Janissaries

(redirected from Janissary)
Also found in: Dictionary, Thesaurus, Wikipedia.

Janissaries

(jăn`ĭsâr'ēz) [Turk.,=recruits], elite corps in the service of the Ottoman Empire (Turkey). It was composed of war captives and Christian youths pressed into service; all the recruits were converted to Islam and trained under the strictest discipline. It was originally organized by Sultan Murad I. The Janissaries gained great power in the Ottoman Empire and made and unmade sultans. By 1600, Muslims had begun to enter the corps, largely through bribery, and in the 17th cent. membership in the corps became largely hereditary, while the drafting of Christians gradually ceased. In 1826, Sultan Mahmud IIMahmud II,
1784–1839, Ottoman sultan (1808–39), younger son of Abd al-Hamid I. He was raised to the throne of the Ottoman Empire (Turkey) upon the deposition of his brother, Mustafa IV, and continued the reforms of his cousin, Selim III.
..... Click the link for more information.
 rid himself of the unruly (and by now inefficient) Janissaries by having them massacred in their barracks by his loyal SpahisSpahis
or Sipahis
, Ottoman cavalry. The Spahis were organized in the 14th cent. on a feudal basis. The officers held fiefs (timars) granted to them by the sultan and commanded the personal loyalty of the peasants who worked the land.
..... Click the link for more information.
.

Janissaries

 

the regular Turkish infantry, organized in the second half of the 14th century, who, together with the spahis and akinji (cavalry), formed the core of the Ottoman army. Originally, janissaries were youths who had been driven into slavery; later, Christian boys were forcibly recruited. Converted to Islam, they were considered slaves of the sultan and lived in barracks; they were forbidden to marry or maintain their own households. In addition to service in military campaigns, they were assigned garrison duty in the Balkans and the Arab countries. The janissaries were headed by an aga and were closely associated with the Bectashi dervish order.

The decline of the janissaries began in the late 16th and early 17th centuries. Members of the corps settled down with families and engaged in trade and handicrafts. Gradually they were transformed into agents of palace revolutions and a support for the forces of feudal-clerical reaction. In 1826 the janissary corps was destroyed by the Turkish sultan Mahmud II.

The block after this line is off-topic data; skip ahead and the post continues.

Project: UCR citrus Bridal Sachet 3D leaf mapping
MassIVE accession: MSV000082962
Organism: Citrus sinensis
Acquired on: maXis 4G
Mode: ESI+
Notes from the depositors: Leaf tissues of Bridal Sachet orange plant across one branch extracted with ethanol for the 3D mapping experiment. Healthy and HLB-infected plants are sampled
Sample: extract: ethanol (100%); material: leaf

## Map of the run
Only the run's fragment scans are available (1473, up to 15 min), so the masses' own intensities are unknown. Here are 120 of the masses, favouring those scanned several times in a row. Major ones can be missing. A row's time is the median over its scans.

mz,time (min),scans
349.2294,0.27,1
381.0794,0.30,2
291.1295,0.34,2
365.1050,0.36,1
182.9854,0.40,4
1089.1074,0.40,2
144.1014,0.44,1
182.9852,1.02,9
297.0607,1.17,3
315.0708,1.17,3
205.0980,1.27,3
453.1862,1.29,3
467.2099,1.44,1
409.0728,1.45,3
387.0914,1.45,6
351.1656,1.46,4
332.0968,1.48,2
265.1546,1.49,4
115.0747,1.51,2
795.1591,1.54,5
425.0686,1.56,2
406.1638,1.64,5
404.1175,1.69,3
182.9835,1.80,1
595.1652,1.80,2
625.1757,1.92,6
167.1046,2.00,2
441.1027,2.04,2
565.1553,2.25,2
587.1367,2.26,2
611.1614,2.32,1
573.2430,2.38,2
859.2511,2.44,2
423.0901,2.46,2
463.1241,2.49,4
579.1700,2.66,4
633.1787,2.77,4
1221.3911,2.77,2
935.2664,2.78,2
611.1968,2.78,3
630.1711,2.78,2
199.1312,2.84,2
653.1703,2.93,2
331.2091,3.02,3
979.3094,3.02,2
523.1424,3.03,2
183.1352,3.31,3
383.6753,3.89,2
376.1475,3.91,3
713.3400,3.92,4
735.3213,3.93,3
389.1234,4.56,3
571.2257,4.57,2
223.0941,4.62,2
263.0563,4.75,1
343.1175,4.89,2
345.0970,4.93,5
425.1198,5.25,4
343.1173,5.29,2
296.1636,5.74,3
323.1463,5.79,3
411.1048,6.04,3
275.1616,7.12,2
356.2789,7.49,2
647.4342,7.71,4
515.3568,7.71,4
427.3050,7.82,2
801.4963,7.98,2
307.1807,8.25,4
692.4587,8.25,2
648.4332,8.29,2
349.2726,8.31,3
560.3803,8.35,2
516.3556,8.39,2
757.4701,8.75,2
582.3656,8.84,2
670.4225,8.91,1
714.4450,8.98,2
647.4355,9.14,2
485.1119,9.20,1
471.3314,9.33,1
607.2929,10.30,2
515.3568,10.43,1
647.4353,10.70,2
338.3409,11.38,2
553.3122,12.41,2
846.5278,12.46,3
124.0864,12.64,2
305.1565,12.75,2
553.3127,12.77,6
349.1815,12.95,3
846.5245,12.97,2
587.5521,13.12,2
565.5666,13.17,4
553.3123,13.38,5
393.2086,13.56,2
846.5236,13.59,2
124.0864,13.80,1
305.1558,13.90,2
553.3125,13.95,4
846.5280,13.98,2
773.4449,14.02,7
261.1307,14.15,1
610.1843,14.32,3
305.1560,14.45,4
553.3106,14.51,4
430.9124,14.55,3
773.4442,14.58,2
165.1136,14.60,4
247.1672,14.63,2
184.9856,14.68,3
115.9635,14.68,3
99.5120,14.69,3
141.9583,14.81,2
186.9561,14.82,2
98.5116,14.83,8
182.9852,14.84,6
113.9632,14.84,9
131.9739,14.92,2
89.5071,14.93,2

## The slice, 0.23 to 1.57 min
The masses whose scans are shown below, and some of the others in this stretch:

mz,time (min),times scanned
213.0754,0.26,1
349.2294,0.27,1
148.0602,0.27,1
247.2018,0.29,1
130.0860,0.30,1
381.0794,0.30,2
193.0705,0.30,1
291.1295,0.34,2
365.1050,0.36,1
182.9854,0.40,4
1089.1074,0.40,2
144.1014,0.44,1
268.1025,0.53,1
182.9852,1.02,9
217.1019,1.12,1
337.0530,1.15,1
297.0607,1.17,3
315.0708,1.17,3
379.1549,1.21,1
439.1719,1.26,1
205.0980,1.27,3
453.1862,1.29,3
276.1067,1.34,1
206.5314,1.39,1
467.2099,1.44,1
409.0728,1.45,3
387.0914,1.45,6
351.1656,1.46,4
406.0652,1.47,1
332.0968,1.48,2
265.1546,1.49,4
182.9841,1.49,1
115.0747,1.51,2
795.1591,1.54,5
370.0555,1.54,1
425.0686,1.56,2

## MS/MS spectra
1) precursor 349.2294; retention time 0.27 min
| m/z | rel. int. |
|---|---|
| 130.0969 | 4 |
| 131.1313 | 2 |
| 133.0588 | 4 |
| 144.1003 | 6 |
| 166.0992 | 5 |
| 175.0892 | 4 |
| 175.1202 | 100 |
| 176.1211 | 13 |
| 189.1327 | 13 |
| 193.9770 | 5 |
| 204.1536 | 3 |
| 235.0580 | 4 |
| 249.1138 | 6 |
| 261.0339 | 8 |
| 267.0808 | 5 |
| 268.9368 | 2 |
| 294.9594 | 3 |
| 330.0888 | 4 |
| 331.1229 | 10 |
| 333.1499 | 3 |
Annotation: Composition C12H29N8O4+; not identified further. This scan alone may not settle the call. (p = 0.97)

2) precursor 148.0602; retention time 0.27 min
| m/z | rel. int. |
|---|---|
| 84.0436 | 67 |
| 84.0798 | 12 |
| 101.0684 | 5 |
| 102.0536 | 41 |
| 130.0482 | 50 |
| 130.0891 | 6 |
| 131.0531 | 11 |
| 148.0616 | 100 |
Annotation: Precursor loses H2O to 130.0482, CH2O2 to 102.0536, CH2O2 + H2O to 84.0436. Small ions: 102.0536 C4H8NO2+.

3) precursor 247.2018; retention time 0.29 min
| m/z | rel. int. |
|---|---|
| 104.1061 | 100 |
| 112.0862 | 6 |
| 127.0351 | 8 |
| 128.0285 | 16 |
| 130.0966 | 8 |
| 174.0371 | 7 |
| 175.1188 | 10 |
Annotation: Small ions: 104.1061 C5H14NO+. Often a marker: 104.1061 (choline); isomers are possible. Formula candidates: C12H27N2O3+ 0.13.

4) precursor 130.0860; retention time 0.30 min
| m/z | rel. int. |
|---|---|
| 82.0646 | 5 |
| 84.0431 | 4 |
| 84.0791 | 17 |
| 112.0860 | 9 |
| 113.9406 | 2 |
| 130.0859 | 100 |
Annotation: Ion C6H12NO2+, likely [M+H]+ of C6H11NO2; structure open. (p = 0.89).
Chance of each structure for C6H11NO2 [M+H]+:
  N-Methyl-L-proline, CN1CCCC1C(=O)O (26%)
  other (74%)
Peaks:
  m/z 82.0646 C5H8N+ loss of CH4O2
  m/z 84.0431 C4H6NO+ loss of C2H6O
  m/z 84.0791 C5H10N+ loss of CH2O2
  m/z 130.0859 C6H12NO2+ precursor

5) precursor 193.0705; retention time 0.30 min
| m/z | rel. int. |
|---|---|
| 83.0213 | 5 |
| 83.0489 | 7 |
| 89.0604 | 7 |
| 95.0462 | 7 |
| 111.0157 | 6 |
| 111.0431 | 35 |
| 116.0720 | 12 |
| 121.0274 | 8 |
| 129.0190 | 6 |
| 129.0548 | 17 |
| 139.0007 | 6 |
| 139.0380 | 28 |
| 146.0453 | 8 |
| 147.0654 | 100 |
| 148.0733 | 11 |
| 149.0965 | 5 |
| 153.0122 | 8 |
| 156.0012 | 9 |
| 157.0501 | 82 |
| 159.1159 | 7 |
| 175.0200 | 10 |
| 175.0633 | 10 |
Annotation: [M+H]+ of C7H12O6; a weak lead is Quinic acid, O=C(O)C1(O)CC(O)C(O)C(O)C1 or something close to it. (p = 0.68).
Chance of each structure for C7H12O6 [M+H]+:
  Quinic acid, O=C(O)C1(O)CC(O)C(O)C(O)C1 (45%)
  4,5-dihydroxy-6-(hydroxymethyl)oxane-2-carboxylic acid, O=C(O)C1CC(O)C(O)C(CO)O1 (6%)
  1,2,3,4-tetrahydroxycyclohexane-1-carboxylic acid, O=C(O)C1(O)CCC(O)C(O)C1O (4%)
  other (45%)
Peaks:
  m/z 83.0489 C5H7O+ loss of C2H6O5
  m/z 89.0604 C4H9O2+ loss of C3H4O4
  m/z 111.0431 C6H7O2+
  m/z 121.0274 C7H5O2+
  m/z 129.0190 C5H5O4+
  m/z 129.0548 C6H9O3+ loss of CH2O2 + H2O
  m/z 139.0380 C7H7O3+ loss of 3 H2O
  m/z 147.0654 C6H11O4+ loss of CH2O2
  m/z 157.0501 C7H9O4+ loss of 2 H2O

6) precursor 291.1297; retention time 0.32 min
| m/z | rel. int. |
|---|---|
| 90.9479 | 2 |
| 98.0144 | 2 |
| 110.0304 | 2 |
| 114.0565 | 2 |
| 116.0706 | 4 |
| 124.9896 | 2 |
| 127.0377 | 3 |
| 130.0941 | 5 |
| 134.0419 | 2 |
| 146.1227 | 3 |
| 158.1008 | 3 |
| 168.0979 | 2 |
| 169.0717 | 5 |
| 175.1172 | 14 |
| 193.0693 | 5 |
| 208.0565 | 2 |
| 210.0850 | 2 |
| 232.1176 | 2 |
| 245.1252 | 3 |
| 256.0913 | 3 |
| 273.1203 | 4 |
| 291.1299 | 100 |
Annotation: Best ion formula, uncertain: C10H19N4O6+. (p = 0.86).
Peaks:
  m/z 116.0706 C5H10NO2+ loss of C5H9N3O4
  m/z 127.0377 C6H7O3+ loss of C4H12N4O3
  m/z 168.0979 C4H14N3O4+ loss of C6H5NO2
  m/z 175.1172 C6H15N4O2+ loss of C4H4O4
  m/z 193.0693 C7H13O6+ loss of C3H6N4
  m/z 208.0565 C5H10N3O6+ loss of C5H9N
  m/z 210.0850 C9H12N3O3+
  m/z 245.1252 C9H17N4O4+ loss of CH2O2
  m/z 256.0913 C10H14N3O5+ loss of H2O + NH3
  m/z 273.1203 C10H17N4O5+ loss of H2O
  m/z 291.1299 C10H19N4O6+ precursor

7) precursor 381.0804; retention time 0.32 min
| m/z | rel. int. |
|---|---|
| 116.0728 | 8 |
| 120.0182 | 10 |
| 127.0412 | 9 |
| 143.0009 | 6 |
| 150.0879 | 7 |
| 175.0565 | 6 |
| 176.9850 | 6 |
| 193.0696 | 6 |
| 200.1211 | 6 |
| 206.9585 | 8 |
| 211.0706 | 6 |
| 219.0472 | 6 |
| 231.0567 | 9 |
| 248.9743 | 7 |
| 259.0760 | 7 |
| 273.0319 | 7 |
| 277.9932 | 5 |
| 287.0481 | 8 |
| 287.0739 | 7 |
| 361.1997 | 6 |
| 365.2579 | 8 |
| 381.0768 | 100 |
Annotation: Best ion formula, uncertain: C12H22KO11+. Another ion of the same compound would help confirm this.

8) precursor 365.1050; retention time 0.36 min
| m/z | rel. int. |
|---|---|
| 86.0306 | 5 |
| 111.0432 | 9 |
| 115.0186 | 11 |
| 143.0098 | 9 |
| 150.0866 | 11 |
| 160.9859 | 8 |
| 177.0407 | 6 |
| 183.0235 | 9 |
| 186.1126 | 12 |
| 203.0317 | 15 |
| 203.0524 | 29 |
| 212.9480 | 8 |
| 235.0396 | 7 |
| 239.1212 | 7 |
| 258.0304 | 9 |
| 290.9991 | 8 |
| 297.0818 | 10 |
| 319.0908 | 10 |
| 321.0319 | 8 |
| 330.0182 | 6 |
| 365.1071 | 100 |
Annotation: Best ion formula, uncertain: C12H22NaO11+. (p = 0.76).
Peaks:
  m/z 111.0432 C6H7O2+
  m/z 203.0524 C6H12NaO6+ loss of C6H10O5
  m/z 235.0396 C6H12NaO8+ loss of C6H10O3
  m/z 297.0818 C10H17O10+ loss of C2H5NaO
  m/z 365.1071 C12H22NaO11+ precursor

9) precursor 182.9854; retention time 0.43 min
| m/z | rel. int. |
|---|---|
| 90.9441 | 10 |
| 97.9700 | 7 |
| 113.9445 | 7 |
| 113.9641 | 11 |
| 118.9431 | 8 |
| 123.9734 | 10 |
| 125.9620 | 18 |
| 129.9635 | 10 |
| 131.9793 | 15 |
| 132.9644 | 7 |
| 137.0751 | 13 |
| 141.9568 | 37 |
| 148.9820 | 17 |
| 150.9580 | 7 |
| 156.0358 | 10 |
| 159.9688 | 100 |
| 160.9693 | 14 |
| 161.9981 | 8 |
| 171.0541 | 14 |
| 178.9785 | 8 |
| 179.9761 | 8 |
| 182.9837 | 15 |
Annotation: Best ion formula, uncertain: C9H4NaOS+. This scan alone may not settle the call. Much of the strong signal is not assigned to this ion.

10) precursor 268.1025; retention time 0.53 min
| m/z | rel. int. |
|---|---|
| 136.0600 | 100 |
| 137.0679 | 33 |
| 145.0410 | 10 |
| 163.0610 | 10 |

Janissaries

elite Turkish infantry. [Turk. Hist.: Fuller, I, 499, 508]
References in periodicals archive ?
The first was the account's favorable descriptions of civic arrangements in the Ottoman regime, such as the scrupulous punishment of the Turk in question by one of the Ottoman regime's most typical law enforcement figures, the Janissary officer.
Memoirs of a Janissary is an interesting account of a Serb slave soldier who served Sultan Mehmet II.
We will likely continue to debate the integration of the 'askeri class into the provincial economy as a cause or result of the collapse of both sipahi and Janissary military effectiveness.
The unusually intense in-group solidarity encouraged by Muslim kinship practices not only helps explain why the Janissary system was needed as a way out, but has a good deal more to do with current controversies over the Middle East than one might expect.
Western composers' experience of Turkish music stemmed mostly from encounters with the Ottoman Janissary bands or Mehter bands who once gave ardor to invading armies, but who later accompanied diplomatic missions.
Paid by the treasury, they received 4 rubles per year--that is, only about 30 to 40 percent of what their Janissary counterparts earned.
As a man, and a Turkish soldier, the Janissary is regarded essentially as a wild animal by the nuns, who have him shackled as they nurse him back to health.
Why use words, such as, antithesis, polyamory, polymorphous, Janissary, polemical?
Visit the various courtyards, take in a concert from the historic Janissary military band, stop by the four exhibition rooms housing the Ottoman crown jewels.
Akgunduz, there is an interesting law (Devsirme Kanunnamesi) concerning recruitment of Christians for the needs of the Janissary Corps during the reign of Sultan Bayazid II (1481-1512).
Forced to convert, he works his way up the ranks to become a Janissary, an elite unit of the army.
The "Turkish" is so-called because of its resemblance to Janissary music - the military band music of Turkey.